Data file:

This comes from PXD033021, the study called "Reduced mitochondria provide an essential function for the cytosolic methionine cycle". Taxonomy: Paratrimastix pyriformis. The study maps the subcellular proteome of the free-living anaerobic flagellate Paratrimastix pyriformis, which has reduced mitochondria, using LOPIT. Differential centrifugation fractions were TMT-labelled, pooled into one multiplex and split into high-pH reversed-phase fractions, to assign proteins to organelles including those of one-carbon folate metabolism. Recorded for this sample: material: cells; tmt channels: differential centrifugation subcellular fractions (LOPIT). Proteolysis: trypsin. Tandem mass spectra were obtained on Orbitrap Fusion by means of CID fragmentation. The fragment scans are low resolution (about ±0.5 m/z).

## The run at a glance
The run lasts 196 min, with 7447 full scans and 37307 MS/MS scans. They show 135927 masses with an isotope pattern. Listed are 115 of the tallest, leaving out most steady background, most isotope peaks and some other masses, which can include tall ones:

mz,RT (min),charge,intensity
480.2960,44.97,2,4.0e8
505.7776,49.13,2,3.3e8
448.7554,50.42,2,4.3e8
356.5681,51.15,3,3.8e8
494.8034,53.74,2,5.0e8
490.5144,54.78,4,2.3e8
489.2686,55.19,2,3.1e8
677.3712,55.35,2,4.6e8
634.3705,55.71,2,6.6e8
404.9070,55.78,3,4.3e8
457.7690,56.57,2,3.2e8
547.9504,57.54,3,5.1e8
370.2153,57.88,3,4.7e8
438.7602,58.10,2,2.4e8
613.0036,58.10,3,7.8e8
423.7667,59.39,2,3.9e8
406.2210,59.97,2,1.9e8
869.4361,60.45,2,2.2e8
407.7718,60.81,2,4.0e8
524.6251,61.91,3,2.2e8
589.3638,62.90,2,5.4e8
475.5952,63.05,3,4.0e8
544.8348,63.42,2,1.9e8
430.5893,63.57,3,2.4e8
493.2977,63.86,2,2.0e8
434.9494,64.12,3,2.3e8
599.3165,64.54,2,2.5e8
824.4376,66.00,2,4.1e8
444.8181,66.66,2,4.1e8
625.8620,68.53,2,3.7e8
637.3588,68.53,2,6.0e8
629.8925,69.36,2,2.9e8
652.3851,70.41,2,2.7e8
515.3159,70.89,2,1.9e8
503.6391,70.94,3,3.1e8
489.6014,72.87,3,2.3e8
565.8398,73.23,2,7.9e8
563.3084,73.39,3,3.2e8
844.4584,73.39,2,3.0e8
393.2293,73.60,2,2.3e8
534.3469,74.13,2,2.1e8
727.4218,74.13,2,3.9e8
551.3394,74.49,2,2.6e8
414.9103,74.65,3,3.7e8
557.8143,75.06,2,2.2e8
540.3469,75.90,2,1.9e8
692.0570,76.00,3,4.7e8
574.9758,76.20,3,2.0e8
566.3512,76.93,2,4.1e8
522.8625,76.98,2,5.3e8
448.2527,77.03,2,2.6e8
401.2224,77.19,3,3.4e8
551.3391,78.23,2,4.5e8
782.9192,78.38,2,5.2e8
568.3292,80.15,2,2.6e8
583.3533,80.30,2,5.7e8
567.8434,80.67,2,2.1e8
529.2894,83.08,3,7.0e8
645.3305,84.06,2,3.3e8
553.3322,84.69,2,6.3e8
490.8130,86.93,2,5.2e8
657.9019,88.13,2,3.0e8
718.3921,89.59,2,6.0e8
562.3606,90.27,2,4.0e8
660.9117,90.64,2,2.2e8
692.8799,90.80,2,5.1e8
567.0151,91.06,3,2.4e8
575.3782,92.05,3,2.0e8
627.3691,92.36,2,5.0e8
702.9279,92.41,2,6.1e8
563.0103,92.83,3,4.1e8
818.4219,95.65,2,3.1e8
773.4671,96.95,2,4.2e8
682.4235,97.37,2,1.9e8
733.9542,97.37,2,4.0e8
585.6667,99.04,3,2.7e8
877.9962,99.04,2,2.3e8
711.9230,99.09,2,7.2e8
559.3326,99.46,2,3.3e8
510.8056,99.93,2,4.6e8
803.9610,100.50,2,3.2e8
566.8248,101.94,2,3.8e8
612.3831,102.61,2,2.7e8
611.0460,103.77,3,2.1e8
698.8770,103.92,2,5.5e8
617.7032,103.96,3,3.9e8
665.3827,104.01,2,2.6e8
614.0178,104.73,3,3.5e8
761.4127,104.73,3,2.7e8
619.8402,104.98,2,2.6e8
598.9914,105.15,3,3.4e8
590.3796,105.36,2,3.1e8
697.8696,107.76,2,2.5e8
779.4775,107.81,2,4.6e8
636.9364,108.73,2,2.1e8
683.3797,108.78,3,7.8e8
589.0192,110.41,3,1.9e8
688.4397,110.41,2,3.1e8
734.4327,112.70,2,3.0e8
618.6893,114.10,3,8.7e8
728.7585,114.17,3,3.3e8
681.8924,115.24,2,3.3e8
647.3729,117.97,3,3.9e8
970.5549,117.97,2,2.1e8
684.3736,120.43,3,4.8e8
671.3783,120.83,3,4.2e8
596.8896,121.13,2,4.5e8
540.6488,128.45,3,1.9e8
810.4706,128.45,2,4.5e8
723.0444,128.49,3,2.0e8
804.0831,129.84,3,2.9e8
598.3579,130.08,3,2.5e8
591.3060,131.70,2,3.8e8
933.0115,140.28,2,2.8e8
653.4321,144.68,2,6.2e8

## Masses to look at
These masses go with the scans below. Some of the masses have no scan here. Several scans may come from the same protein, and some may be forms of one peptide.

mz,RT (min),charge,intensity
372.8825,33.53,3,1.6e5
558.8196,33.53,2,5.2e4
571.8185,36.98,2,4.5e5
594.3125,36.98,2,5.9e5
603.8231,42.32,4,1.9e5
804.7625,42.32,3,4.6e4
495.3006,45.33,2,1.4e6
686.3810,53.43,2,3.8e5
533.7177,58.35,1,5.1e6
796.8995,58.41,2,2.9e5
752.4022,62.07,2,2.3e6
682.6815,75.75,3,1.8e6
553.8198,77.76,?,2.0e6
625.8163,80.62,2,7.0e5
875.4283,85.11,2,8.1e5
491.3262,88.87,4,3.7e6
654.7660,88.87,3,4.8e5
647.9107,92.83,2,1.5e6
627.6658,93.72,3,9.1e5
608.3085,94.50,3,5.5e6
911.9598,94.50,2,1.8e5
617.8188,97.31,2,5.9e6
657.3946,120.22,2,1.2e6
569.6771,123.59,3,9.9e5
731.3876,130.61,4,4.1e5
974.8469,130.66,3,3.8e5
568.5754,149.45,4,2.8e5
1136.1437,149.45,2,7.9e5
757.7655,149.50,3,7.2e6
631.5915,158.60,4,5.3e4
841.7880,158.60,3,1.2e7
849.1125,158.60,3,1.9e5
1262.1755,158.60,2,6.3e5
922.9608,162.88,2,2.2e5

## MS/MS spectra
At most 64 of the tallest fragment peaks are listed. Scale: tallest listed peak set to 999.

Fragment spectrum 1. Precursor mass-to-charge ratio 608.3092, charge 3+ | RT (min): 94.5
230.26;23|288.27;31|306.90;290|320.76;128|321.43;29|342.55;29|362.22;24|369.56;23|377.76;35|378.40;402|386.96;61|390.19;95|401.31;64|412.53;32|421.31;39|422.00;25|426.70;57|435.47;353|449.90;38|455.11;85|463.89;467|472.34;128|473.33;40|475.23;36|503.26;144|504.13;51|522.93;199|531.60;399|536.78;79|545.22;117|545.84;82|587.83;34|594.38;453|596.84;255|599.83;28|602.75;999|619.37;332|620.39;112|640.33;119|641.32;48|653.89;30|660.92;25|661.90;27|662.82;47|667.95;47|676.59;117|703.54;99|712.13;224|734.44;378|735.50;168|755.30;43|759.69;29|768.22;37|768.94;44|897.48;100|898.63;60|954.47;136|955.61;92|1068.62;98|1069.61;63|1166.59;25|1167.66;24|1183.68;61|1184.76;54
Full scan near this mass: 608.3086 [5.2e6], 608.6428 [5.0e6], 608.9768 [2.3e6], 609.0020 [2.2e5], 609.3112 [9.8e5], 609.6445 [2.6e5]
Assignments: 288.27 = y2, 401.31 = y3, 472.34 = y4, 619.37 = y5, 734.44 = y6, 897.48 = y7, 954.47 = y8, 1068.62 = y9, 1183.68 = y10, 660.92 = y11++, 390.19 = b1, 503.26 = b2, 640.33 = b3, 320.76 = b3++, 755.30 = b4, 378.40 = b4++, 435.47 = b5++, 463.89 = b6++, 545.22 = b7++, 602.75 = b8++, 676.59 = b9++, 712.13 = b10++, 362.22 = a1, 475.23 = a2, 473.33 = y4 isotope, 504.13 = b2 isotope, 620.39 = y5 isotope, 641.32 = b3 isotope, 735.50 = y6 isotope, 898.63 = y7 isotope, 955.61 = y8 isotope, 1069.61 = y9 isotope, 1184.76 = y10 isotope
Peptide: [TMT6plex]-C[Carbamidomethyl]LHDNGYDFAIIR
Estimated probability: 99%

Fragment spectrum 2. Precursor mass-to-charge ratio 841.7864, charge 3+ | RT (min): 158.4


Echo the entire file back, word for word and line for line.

This comes from PXD033021, the study called "Reduced mitochondria provide an essential function for the cytosolic methionine cycle". Taxonomy: Paratrimastix pyriformis. The study maps the subcellular proteome of the free-living anaerobic flagellate Paratrimastix pyriformis, which has reduced mitochondria, using LOPIT. Differential centrifugation fractions were TMT-labelled, pooled into one multiplex and split into high-pH reversed-phase fractions, to assign proteins to organelles including those of one-carbon folate metabolism. Recorded for this sample: material: cells; tmt channels: differential centrifugation subcellular fractions (LOPIT). Proteolysis: trypsin. Tandem mass spectra were obtained on Orbitrap Fusion by means of CID fragmentation. The fragment scans are low resolution (about ±0.5 m/z).

## The run at a glance
The run lasts 196 min, with 7447 full scans and 37307 MS/MS scans. They show 135927 masses with an isotope pattern. Listed are 115 of the tallest, leaving out most steady background, most isotope peaks and some other masses, which can include tall ones:

mz,RT (min),charge,intensity
480.2960,44.97,2,4.0e8
505.7776,49.13,2,3.3e8
448.7554,50.42,2,4.3e8
356.5681,51.15,3,3.8e8
494.8034,53.74,2,5.0e8
490.5144,54.78,4,2.3e8
489.2686,55.19,2,3.1e8
677.3712,55.35,2,4.6e8
634.3705,55.71,2,6.6e8
404.9070,55.78,3,4.3e8
457.7690,56.57,2,3.2e8
547.9504,57.54,3,5.1e8
370.2153,57.88,3,4.7e8
438.7602,58.10,2,2.4e8
613.0036,58.10,3,7.8e8
423.7667,59.39,2,3.9e8
406.2210,59.97,2,1.9e8
869.4361,60.45,2,2.2e8
407.7718,60.81,2,4.0e8
524.6251,61.91,3,2.2e8
589.3638,62.90,2,5.4e8
475.5952,63.05,3,4.0e8
544.8348,63.42,2,1.9e8
430.5893,63.57,3,2.4e8
493.2977,63.86,2,2.0e8
434.9494,64.12,3,2.3e8
599.3165,64.54,2,2.5e8
824.4376,66.00,2,4.1e8
444.8181,66.66,2,4.1e8
625.8620,68.53,2,3.7e8
637.3588,68.53,2,6.0e8
629.8925,69.36,2,2.9e8
652.3851,70.41,2,2.7e8
515.3159,70.89,2,1.9e8
503.6391,70.94,3,3.1e8
489.6014,72.87,3,2.3e8
565.8398,73.23,2,7.9e8
563.3084,73.39,3,3.2e8
844.4584,73.39,2,3.0e8
393.2293,73.60,2,2.3e8
534.3469,74.13,2,2.1e8
727.4218,74.13,2,3.9e8
551.3394,74.49,2,2.6e8
414.9103,74.65,3,3.7e8
557.8143,75.06,2,2.2e8
540.3469,75.90,2,1.9e8
692.0570,76.00,3,4.7e8
574.9758,76.20,3,2.0e8
566.3512,76.93,2,4.1e8
522.8625,76.98,2,5.3e8
448.2527,77.03,2,2.6e8
401.2224,77.19,3,3.4e8
551.3391,78.23,2,4.5e8
782.9192,78.38,2,5.2e8
568.3292,80.15,2,2.6e8
583.3533,80.30,2,5.7e8
567.8434,80.67,2,2.1e8
529.2894,83.08,3,7.0e8
645.3305,84.06,2,3.3e8
553.3322,84.69,2,6.3e8
490.8130,86.93,2,5.2e8
657.9019,88.13,2,3.0e8
718.3921,89.59,2,6.0e8
562.3606,90.27,2,4.0e8
660.9117,90.64,2,2.2e8
692.8799,90.80,2,5.1e8
567.0151,91.06,3,2.4e8
575.3782,92.05,3,2.0e8
627.3691,92.36,2,5.0e8
702.9279,92.41,2,6.1e8
563.0103,92.83,3,4.1e8
818.4219,95.65,2,3.1e8
773.4671,96.95,2,4.2e8
682.4235,97.37,2,1.9e8
733.9542,97.37,2,4.0e8
585.6667,99.04,3,2.7e8
877.9962,99.04,2,2.3e8
711.9230,99.09,2,7.2e8
559.3326,99.46,2,3.3e8
510.8056,99.93,2,4.6e8
803.9610,100.50,2,3.2e8
566.8248,101.94,2,3.8e8
612.3831,102.61,2,2.7e8
611.0460,103.77,3,2.1e8
698.8770,103.92,2,5.5e8
617.7032,103.96,3,3.9e8
665.3827,104.01,2,2.6e8
614.0178,104.73,3,3.5e8
761.4127,104.73,3,2.7e8
619.8402,104.98,2,2.6e8
598.9914,105.15,3,3.4e8
590.3796,105.36,2,3.1e8
697.8696,107.76,2,2.5e8
779.4775,107.81,2,4.6e8
636.9364,108.73,2,2.1e8
683.3797,108.78,3,7.8e8
589.0192,110.41,3,1.9e8
688.4397,110.41,2,3.1e8
734.4327,112.70,2,3.0e8
618.6893,114.10,3,8.7e8
728.7585,114.17,3,3.3e8
681.8924,115.24,2,3.3e8
647.3729,117.97,3,3.9e8
970.5549,117.97,2,2.1e8
684.3736,120.43,3,4.8e8
671.3783,120.83,3,4.2e8
596.8896,121.13,2,4.5e8
540.6488,128.45,3,1.9e8
810.4706,128.45,2,4.5e8
723.0444,128.49,3,2.0e8
804.0831,129.84,3,2.9e8
598.3579,130.08,3,2.5e8
591.3060,131.70,2,3.8e8
933.0115,140.28,2,2.8e8
653.4321,144.68,2,6.2e8

## Masses to look at
These masses go with the scans below. Some of the masses have no scan here. Several scans may come from the same protein, and some may be forms of one peptide.

mz,RT (min),charge,intensity
372.8825,33.53,3,1.6e5
558.8196,33.53,2,5.2e4
571.8185,36.98,2,4.5e5
594.3125,36.98,2,5.9e5
603.8231,42.32,4,1.9e5
804.7625,42.32,3,4.6e4
495.3006,45.33,2,1.4e6
686.3810,53.43,2,3.8e5
533.7177,58.35,1,5.1e6
796.8995,58.41,2,2.9e5
752.4022,62.07,2,2.3e6
682.6815,75.75,3,1.8e6
553.8198,77.76,?,2.0e6
625.8163,80.62,2,7.0e5
875.4283,85.11,2,8.1e5
491.3262,88.87,4,3.7e6
654.7660,88.87,3,4.8e5
647.9107,92.83,2,1.5e6
627.6658,93.72,3,9.1e5
608.3085,94.50,3,5.5e6
911.9598,94.50,2,1.8e5
617.8188,97.31,2,5.9e6
657.3946,120.22,2,1.2e6
569.6771,123.59,3,9.9e5
731.3876,130.61,4,4.1e5
974.8469,130.66,3,3.8e5
568.5754,149.45,4,2.8e5
1136.1437,149.45,2,7.9e5
757.7655,149.50,3,7.2e6
631.5915,158.60,4,5.3e4
841.7880,158.60,3,1.2e7
849.1125,158.60,3,1.9e5
1262.1755,158.60,2,6.3e5
922.9608,162.88,2,2.2e5

## MS/MS spectra
At most 64 of the tallest fragment peaks are listed. Scale: tallest listed peak set to 999.

Fragment spectrum 1. Precursor mass-to-charge ratio 608.3092, charge 3+ | RT (min): 94.5
230.26;23|288.27;31|306.90;290|320.76;128|321.43;29|342.55;29|362.22;24|369.56;23|377.76;35|378.40;402|386.96;61|390.19;95|401.31;64|412.53;32|421.31;39|422.00;25|426.70;57|435.47;353|449.90;38|455.11;85|463.89;467|472.34;128|473.33;40|475.23;36|503.26;144|504.13;51|522.93;199|531.60;399|536.78;79|545.22;117|545.84;82|587.83;34|594.38;453|596.84;255|599.83;28|602.75;999|619.37;332|620.39;112|640.33;119|641.32;48|653.89;30|660.92;25|661.90;27|662.82;47|667.95;47|676.59;117|703.54;99|712.13;224|734.44;378|735.50;168|755.30;43|759.69;29|768.22;37|768.94;44|897.48;100|898.63;60|954.47;136|955.61;92|1068.62;98|1069.61;63|1166.59;25|1167.66;24|1183.68;61|1184.76;54
Full scan near this mass: 608.3086 [5.2e6], 608.6428 [5.0e6], 608.9768 [2.3e6], 609.0020 [2.2e5], 609.3112 [9.8e5], 609.6445 [2.6e5]
Assignments: 288.27 = y2, 401.31 = y3, 472.34 = y4, 619.37 = y5, 734.44 = y6, 897.48 = y7, 954.47 = y8, 1068.62 = y9, 1183.68 = y10, 660.92 = y11++, 390.19 = b1, 503.26 = b2, 640.33 = b3, 320.76 = b3++, 755.30 = b4, 378.40 = b4++, 435.47 = b5++, 463.89 = b6++, 545.22 = b7++, 602.75 = b8++, 676.59 = b9++, 712.13 = b10++, 362.22 = a1, 475.23 = a2, 473.33 = y4 isotope, 504.13 = b2 isotope, 620.39 = y5 isotope, 641.32 = b3 isotope, 735.50 = y6 isotope, 898.63 = y7 isotope, 955.61 = y8 isotope, 1069.61 = y9 isotope, 1184.76 = y10 isotope
Peptide: [TMT6plex]-C[Carbamidomethyl]LHDNGYDFAIIR
Estimated probability: 99%

Fragment spectrum 2. Precursor mass-to-charge ratio 841.7864, charge 3+ | RT (min): 158.4